But introverts fare poorly in these sociable churches. The demand to visit, mix, and share with strangers taxes them. Worse, given that these social activities are declared to be "spiritual," the introvert feels morally judged and spiritually marginalized. As if their very personality was spiritually diseased.
Consequently, the "issue of the introvert" is one of the big overlooked problems in these sociable churches. For example, church leaders often want to make church more "meaningful." What they mean by this is that they want to create an atmosphere were deep human contact can be made. This is a fine goal, a worthy goal. However, to pull this off in an ordinary church setting demands a degree of sociability that introverts just don't have. Take a typical church service, communion service, small group service, or bible class. Let's say, to make it more “meaningful,” you ask the participants to find someone sitting close to them to have a spiritually-oriented exchange/conversation with. A time of sharing. Well, the introverts are just going to HATE this activity. They may hate it so much that they just might stop coming to your services. In fact, I know introverts at my church who purposely come in late to avoid the perfunctory meet-and-greet that occurs right at the start of our services ("Find someone close to you and say hello!").
Now, you may say that these introverts just aren't good people. But you would be wrong. Introverts are very, very relational. They just aren’t sociable. And to confuse the two is a grave theological and ecclesial mistake.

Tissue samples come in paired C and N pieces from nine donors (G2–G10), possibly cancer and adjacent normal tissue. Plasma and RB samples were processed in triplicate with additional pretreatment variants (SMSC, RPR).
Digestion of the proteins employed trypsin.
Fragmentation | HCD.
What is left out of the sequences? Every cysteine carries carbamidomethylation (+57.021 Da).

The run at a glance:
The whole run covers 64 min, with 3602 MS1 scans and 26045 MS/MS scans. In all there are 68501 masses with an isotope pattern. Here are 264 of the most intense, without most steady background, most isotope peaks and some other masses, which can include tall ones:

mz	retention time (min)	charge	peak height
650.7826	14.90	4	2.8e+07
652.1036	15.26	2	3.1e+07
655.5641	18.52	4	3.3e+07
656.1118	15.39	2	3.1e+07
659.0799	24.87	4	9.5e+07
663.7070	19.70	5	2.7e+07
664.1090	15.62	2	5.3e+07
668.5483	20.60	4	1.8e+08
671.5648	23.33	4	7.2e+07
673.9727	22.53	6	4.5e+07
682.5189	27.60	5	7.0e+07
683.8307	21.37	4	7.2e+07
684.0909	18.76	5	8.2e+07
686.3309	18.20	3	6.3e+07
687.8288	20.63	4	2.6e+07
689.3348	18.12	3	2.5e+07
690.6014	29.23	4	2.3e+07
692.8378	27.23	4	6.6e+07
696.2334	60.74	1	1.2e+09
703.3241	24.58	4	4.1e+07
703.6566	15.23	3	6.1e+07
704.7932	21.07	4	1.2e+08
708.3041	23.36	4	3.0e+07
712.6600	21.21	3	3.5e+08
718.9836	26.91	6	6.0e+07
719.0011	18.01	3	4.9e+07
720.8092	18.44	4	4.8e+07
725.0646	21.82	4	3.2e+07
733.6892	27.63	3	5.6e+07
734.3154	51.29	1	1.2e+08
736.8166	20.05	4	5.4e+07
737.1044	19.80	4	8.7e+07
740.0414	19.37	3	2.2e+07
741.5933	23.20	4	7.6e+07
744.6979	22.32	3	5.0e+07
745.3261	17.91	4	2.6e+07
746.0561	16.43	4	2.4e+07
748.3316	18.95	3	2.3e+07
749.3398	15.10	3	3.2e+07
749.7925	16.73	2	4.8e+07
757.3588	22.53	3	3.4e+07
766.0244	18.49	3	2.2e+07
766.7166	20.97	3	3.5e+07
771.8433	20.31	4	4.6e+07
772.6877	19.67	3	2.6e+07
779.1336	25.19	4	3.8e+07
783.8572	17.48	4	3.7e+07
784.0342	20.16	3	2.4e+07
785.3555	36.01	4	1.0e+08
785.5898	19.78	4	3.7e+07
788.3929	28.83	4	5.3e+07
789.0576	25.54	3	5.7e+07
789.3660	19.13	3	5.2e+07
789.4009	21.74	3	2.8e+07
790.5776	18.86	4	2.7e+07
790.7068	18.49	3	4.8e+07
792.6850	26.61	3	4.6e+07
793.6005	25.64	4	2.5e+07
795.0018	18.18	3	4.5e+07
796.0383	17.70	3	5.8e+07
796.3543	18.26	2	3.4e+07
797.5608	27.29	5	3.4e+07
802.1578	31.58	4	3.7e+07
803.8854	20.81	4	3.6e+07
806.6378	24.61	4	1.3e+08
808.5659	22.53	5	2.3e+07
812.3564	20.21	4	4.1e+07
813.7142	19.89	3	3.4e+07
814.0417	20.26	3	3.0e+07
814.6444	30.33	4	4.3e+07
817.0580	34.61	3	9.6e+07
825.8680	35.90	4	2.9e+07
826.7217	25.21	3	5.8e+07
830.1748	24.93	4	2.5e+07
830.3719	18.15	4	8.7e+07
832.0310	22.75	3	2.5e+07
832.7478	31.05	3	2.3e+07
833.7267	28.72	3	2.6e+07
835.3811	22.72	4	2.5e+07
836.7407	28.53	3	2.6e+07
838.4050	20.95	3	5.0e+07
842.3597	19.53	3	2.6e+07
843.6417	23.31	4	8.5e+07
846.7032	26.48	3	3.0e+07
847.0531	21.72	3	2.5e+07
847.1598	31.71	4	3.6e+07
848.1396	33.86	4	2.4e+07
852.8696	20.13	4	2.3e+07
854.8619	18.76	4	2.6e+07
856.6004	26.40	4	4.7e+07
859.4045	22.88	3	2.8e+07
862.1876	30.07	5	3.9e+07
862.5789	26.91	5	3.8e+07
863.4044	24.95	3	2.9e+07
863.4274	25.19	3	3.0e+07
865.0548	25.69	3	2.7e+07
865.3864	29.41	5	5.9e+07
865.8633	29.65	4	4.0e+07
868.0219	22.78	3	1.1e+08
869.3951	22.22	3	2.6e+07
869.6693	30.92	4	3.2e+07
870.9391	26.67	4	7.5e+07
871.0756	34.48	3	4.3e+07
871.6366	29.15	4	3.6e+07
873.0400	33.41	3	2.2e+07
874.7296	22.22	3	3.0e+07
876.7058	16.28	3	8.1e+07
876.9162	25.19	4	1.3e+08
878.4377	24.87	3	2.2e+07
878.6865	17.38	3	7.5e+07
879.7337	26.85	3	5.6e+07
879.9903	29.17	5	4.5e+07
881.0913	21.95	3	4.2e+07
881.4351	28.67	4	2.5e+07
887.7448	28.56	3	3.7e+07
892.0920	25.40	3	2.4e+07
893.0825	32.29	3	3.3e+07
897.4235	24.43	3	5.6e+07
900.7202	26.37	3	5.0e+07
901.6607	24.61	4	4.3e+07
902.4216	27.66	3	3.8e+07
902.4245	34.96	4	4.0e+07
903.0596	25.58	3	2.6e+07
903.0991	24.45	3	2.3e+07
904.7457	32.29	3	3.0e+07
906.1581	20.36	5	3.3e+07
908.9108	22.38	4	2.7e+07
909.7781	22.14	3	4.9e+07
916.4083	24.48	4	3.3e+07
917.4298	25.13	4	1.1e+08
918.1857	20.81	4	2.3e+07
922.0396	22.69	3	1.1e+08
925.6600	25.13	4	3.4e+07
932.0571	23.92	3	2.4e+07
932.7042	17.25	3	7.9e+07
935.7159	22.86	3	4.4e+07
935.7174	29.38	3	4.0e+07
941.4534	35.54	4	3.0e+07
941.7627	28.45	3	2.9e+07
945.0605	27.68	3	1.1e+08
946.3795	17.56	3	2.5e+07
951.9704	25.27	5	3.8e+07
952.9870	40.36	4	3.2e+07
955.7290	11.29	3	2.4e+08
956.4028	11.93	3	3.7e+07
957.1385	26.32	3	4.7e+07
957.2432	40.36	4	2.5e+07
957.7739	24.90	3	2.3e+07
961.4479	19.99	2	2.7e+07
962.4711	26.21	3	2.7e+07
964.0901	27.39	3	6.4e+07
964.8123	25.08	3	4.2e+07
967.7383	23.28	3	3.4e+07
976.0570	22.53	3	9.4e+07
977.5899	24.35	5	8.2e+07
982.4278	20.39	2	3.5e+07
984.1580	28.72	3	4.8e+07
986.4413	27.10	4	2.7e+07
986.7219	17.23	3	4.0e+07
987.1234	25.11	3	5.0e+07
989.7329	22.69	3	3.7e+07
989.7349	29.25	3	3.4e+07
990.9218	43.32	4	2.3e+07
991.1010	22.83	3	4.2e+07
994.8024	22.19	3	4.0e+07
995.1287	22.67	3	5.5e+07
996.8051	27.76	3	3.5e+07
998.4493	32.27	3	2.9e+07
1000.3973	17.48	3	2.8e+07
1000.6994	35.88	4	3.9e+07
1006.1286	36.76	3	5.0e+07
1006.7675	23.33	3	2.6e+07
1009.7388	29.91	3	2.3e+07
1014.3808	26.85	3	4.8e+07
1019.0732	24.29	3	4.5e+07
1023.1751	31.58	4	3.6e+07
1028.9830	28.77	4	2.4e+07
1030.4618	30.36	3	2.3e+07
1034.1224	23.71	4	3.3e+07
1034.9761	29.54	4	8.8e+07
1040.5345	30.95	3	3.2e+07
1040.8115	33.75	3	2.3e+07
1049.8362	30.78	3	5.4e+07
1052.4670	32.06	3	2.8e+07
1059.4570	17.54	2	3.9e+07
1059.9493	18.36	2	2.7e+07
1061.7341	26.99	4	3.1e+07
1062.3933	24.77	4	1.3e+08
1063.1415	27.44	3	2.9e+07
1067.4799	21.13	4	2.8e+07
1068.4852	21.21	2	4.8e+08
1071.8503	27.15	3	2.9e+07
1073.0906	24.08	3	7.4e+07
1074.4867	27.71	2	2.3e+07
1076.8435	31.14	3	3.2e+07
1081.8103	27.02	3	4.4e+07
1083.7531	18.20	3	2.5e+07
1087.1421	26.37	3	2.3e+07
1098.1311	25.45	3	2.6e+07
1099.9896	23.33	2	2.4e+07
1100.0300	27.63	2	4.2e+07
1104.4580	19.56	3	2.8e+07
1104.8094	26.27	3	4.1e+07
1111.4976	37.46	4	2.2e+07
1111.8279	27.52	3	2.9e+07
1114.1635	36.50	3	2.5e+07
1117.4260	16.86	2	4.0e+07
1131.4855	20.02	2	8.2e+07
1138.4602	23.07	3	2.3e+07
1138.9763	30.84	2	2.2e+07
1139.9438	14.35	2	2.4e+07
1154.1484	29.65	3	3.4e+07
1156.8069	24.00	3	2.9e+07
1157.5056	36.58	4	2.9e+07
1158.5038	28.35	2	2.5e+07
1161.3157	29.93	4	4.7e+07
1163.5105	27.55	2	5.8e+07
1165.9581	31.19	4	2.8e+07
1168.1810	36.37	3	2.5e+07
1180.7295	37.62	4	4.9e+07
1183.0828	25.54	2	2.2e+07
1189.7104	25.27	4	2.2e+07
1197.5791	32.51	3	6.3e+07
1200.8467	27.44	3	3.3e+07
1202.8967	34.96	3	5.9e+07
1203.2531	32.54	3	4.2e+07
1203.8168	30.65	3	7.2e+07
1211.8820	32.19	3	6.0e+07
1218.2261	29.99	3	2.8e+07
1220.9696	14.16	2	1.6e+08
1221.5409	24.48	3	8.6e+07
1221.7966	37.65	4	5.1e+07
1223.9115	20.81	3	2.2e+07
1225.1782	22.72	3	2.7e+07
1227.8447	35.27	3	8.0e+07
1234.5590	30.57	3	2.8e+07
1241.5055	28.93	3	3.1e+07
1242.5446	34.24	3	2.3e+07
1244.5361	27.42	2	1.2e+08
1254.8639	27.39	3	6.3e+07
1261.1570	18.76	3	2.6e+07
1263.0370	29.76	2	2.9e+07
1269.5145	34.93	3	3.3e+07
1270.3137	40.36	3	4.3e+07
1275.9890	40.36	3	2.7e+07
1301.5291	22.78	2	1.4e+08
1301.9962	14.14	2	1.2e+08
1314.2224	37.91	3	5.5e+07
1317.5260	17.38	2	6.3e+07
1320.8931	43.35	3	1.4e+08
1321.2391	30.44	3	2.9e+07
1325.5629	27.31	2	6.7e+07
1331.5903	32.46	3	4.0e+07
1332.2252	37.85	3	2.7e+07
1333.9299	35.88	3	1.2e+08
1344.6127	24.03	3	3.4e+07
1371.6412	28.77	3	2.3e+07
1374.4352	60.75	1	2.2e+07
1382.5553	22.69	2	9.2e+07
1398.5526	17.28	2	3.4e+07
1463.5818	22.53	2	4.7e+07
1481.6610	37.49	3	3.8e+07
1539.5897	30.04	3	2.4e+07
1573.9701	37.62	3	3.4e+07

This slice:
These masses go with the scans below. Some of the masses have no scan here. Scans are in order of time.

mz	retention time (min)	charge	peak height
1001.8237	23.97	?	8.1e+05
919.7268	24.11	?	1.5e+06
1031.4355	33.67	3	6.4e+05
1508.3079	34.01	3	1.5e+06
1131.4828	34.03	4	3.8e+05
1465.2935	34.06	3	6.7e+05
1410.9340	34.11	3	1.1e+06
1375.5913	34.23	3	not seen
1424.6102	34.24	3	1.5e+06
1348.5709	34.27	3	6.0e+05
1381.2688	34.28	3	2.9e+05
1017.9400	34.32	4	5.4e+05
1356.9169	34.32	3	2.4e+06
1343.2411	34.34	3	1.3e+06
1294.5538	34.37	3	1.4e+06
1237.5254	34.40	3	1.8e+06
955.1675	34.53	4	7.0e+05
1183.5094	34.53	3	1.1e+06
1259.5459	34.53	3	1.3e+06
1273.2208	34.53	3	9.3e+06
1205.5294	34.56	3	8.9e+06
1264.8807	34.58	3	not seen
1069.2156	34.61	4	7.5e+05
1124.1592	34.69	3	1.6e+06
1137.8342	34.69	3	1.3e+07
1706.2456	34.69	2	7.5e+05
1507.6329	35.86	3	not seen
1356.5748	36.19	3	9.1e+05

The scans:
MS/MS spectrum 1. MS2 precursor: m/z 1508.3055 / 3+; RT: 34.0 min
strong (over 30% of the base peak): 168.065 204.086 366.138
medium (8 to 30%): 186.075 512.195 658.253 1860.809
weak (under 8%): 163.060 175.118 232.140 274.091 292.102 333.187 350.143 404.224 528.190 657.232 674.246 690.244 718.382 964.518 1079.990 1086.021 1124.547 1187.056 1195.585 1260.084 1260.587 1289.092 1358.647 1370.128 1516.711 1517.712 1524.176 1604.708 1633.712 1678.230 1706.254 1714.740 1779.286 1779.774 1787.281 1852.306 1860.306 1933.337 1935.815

But many churches fail to make this distinction. They tacitly set up the following equation for church life:
Spirituality = Sociability
The problems with this formulation are obvious:
1. From a psychological perspective, introverts don't change into extraverts (or visa versa). To expect this is ridiculous.This last is the most worrisome. For years, sociable churches have ignored the introverts in their midst. Worse, they have sent a consistent message that they were less spiritual than their extraverted brothers and sisters. That to be like God was to be extraverted.
2. From a moral perspective, you are moralizing aspects of personality: Extravert = Good and Introvert = Bad.
3. From a pastoral perspective, you are confusing relationality with sociability. That is, your pastoral intervention, although well-intentioned, demands a kind of personality to work well. It is true that deeper relationships are needed at church, but the route isn't always best achieved by throwing strangers together into forced conversation.
4. From a theological perspective, you are insinuating that introverts are not created in the Imago Dei, in the Image of God. (In fact, the etymology of the word "enthusiasm," that trait of the extravert, means "filled with or by God." The association, then, is that introverts are NOT filled with or by God.)
In my opinion, the damage this subtle message has caused has been enormous.